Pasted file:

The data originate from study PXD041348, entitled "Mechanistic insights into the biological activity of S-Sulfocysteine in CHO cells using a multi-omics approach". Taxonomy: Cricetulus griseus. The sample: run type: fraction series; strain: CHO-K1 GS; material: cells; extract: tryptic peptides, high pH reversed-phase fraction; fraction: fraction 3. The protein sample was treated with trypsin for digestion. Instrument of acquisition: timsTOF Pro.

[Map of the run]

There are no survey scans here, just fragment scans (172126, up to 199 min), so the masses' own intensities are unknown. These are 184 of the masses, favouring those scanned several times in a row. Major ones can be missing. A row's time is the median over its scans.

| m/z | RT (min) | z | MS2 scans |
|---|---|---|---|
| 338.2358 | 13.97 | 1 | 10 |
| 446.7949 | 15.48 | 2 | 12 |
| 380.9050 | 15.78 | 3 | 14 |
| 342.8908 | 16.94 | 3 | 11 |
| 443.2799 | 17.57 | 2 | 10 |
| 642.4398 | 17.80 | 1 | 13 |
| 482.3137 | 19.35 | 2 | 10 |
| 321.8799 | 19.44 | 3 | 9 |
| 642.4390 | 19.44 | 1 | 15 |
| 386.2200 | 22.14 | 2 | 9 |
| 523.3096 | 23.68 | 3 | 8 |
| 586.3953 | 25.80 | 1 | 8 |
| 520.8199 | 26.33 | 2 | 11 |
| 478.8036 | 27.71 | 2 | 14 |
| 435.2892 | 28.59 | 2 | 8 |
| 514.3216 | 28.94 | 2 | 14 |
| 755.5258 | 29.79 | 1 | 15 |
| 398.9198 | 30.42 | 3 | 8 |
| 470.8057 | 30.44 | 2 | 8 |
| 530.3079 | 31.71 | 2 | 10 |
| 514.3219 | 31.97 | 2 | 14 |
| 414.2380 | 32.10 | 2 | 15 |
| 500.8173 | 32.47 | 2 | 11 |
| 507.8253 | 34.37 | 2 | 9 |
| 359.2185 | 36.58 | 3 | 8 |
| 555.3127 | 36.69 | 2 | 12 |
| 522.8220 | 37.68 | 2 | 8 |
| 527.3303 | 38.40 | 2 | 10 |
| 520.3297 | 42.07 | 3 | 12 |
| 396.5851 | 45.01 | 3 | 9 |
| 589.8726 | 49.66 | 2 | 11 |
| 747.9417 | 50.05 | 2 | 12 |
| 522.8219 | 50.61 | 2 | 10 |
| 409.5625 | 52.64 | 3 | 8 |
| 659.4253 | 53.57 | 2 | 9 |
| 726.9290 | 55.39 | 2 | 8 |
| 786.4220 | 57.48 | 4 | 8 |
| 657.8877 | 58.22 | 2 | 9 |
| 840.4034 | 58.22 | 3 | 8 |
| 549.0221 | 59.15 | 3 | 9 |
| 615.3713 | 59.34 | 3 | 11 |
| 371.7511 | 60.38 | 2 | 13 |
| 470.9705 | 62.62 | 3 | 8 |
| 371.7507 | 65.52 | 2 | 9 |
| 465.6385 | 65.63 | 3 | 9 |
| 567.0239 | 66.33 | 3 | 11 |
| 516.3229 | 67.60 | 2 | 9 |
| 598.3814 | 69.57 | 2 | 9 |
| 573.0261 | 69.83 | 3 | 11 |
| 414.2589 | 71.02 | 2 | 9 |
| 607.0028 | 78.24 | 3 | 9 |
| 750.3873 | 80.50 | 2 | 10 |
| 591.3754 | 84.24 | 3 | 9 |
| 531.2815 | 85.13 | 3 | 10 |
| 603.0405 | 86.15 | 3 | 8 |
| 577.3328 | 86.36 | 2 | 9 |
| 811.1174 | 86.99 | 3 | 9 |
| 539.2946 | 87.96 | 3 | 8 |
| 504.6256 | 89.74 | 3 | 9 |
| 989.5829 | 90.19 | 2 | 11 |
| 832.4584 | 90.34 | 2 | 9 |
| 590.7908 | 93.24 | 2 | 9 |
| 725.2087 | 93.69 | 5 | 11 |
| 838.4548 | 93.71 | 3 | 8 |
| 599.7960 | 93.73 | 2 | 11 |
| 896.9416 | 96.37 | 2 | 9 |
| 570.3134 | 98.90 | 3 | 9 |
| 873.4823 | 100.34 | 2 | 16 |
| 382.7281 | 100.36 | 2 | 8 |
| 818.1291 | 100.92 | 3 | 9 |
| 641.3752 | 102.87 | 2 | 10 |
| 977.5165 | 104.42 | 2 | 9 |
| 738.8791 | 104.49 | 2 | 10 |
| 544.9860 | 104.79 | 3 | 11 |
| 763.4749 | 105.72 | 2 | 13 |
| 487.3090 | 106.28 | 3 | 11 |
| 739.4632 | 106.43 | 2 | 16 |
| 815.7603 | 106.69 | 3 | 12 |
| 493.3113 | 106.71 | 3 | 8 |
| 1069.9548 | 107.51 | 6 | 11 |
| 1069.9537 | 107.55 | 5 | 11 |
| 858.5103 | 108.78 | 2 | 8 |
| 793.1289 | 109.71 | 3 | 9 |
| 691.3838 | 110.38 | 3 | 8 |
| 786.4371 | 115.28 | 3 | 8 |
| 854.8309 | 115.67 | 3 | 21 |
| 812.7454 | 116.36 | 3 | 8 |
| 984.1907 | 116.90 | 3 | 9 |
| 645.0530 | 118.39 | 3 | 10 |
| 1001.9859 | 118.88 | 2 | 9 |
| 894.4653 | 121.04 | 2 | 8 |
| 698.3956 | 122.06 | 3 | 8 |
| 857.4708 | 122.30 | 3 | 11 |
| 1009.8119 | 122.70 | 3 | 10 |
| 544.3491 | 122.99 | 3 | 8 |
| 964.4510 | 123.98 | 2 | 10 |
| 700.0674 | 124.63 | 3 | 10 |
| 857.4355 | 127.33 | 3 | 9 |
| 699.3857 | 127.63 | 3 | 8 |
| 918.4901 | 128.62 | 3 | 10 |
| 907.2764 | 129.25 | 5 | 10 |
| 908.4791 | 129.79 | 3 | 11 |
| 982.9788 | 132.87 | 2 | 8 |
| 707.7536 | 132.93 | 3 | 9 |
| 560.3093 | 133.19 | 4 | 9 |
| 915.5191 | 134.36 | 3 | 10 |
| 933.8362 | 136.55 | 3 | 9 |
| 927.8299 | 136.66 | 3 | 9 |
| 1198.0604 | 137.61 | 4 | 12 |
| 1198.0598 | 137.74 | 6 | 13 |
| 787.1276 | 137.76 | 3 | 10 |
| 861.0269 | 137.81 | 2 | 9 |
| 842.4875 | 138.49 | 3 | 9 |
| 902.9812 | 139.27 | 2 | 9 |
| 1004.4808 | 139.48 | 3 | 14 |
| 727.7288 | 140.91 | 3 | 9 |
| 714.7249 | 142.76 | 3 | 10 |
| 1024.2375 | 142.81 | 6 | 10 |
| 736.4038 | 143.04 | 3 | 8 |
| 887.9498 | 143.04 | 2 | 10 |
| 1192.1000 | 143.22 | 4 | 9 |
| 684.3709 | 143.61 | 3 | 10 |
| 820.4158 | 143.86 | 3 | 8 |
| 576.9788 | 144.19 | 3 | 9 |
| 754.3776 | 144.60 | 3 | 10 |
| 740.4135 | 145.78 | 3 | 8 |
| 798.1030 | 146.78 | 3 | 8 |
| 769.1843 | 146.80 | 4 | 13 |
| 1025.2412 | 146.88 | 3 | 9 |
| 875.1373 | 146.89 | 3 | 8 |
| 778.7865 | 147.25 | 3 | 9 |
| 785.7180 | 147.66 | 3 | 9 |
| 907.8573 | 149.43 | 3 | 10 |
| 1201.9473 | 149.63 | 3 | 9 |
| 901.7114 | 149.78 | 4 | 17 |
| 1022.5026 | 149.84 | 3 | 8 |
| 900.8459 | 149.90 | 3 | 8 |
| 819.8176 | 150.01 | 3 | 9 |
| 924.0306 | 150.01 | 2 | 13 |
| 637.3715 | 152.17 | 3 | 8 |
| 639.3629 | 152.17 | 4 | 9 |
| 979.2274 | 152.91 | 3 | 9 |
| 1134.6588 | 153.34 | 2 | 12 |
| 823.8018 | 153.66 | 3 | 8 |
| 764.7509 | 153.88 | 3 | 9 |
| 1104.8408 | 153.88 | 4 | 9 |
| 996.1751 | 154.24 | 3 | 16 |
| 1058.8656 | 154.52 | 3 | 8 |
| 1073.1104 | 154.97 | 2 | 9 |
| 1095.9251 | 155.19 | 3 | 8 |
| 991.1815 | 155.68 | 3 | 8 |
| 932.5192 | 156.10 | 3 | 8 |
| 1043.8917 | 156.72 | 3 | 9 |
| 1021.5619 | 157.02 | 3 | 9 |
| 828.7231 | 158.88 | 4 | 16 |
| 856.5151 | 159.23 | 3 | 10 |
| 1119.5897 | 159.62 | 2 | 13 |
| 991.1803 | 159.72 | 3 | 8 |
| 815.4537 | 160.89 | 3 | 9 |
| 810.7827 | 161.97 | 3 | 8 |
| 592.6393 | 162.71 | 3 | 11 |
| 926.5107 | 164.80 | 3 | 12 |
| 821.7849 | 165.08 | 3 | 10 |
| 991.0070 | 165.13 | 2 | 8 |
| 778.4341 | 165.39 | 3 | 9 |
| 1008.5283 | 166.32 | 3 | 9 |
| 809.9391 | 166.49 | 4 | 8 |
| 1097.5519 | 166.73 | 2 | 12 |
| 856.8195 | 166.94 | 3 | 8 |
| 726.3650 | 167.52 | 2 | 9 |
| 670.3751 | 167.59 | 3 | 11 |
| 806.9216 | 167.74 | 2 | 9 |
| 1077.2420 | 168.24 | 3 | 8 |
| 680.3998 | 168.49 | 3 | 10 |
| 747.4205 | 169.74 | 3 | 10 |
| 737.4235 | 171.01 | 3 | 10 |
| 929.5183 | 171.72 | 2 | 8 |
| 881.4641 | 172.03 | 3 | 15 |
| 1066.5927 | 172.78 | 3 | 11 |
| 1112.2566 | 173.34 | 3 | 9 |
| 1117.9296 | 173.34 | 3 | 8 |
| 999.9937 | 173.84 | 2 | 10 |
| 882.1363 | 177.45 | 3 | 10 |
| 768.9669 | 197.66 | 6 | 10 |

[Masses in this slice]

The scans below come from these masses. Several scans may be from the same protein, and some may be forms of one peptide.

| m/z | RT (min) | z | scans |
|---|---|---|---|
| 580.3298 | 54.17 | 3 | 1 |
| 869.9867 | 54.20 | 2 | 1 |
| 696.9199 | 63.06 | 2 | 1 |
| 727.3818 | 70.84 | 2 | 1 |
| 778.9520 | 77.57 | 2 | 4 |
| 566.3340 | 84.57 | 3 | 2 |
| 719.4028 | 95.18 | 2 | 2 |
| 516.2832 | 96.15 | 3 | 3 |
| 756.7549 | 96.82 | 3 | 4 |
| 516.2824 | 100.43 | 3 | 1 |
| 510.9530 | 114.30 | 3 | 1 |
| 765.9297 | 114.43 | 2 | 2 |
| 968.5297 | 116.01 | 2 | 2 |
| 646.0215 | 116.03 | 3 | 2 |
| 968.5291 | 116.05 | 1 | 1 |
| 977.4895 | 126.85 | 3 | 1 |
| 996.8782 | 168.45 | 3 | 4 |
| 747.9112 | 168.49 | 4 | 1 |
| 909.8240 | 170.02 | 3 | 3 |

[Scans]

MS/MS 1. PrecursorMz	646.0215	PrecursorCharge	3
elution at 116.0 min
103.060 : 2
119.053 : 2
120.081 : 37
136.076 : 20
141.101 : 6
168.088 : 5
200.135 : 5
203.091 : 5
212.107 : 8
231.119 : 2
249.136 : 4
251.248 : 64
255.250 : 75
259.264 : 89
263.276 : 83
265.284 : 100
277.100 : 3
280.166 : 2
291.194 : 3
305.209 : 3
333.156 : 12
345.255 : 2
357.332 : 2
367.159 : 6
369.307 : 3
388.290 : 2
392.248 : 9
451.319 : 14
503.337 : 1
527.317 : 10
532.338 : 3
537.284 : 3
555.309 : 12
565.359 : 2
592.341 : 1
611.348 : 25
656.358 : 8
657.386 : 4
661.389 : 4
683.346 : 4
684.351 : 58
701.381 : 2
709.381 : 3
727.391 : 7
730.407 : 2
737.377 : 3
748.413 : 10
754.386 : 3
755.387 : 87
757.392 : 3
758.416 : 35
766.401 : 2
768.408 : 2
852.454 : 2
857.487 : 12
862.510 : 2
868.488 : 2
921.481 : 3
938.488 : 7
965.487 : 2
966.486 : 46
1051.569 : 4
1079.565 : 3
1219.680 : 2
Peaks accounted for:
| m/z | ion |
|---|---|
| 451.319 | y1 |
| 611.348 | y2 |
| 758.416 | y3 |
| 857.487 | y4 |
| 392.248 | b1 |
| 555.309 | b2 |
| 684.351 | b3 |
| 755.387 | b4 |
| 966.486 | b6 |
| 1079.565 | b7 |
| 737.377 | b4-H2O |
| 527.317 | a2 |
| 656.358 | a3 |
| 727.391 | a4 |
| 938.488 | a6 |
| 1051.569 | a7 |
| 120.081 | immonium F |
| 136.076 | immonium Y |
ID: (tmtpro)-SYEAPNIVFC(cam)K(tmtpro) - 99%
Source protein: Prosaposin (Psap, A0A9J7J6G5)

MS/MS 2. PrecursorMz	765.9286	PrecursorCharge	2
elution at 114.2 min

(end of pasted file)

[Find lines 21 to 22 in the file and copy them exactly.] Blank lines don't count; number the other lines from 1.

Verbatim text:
| 514.3216 | 28.94 | 2 | 14 |
| 755.5258 | 29.79 | 1 | 15 |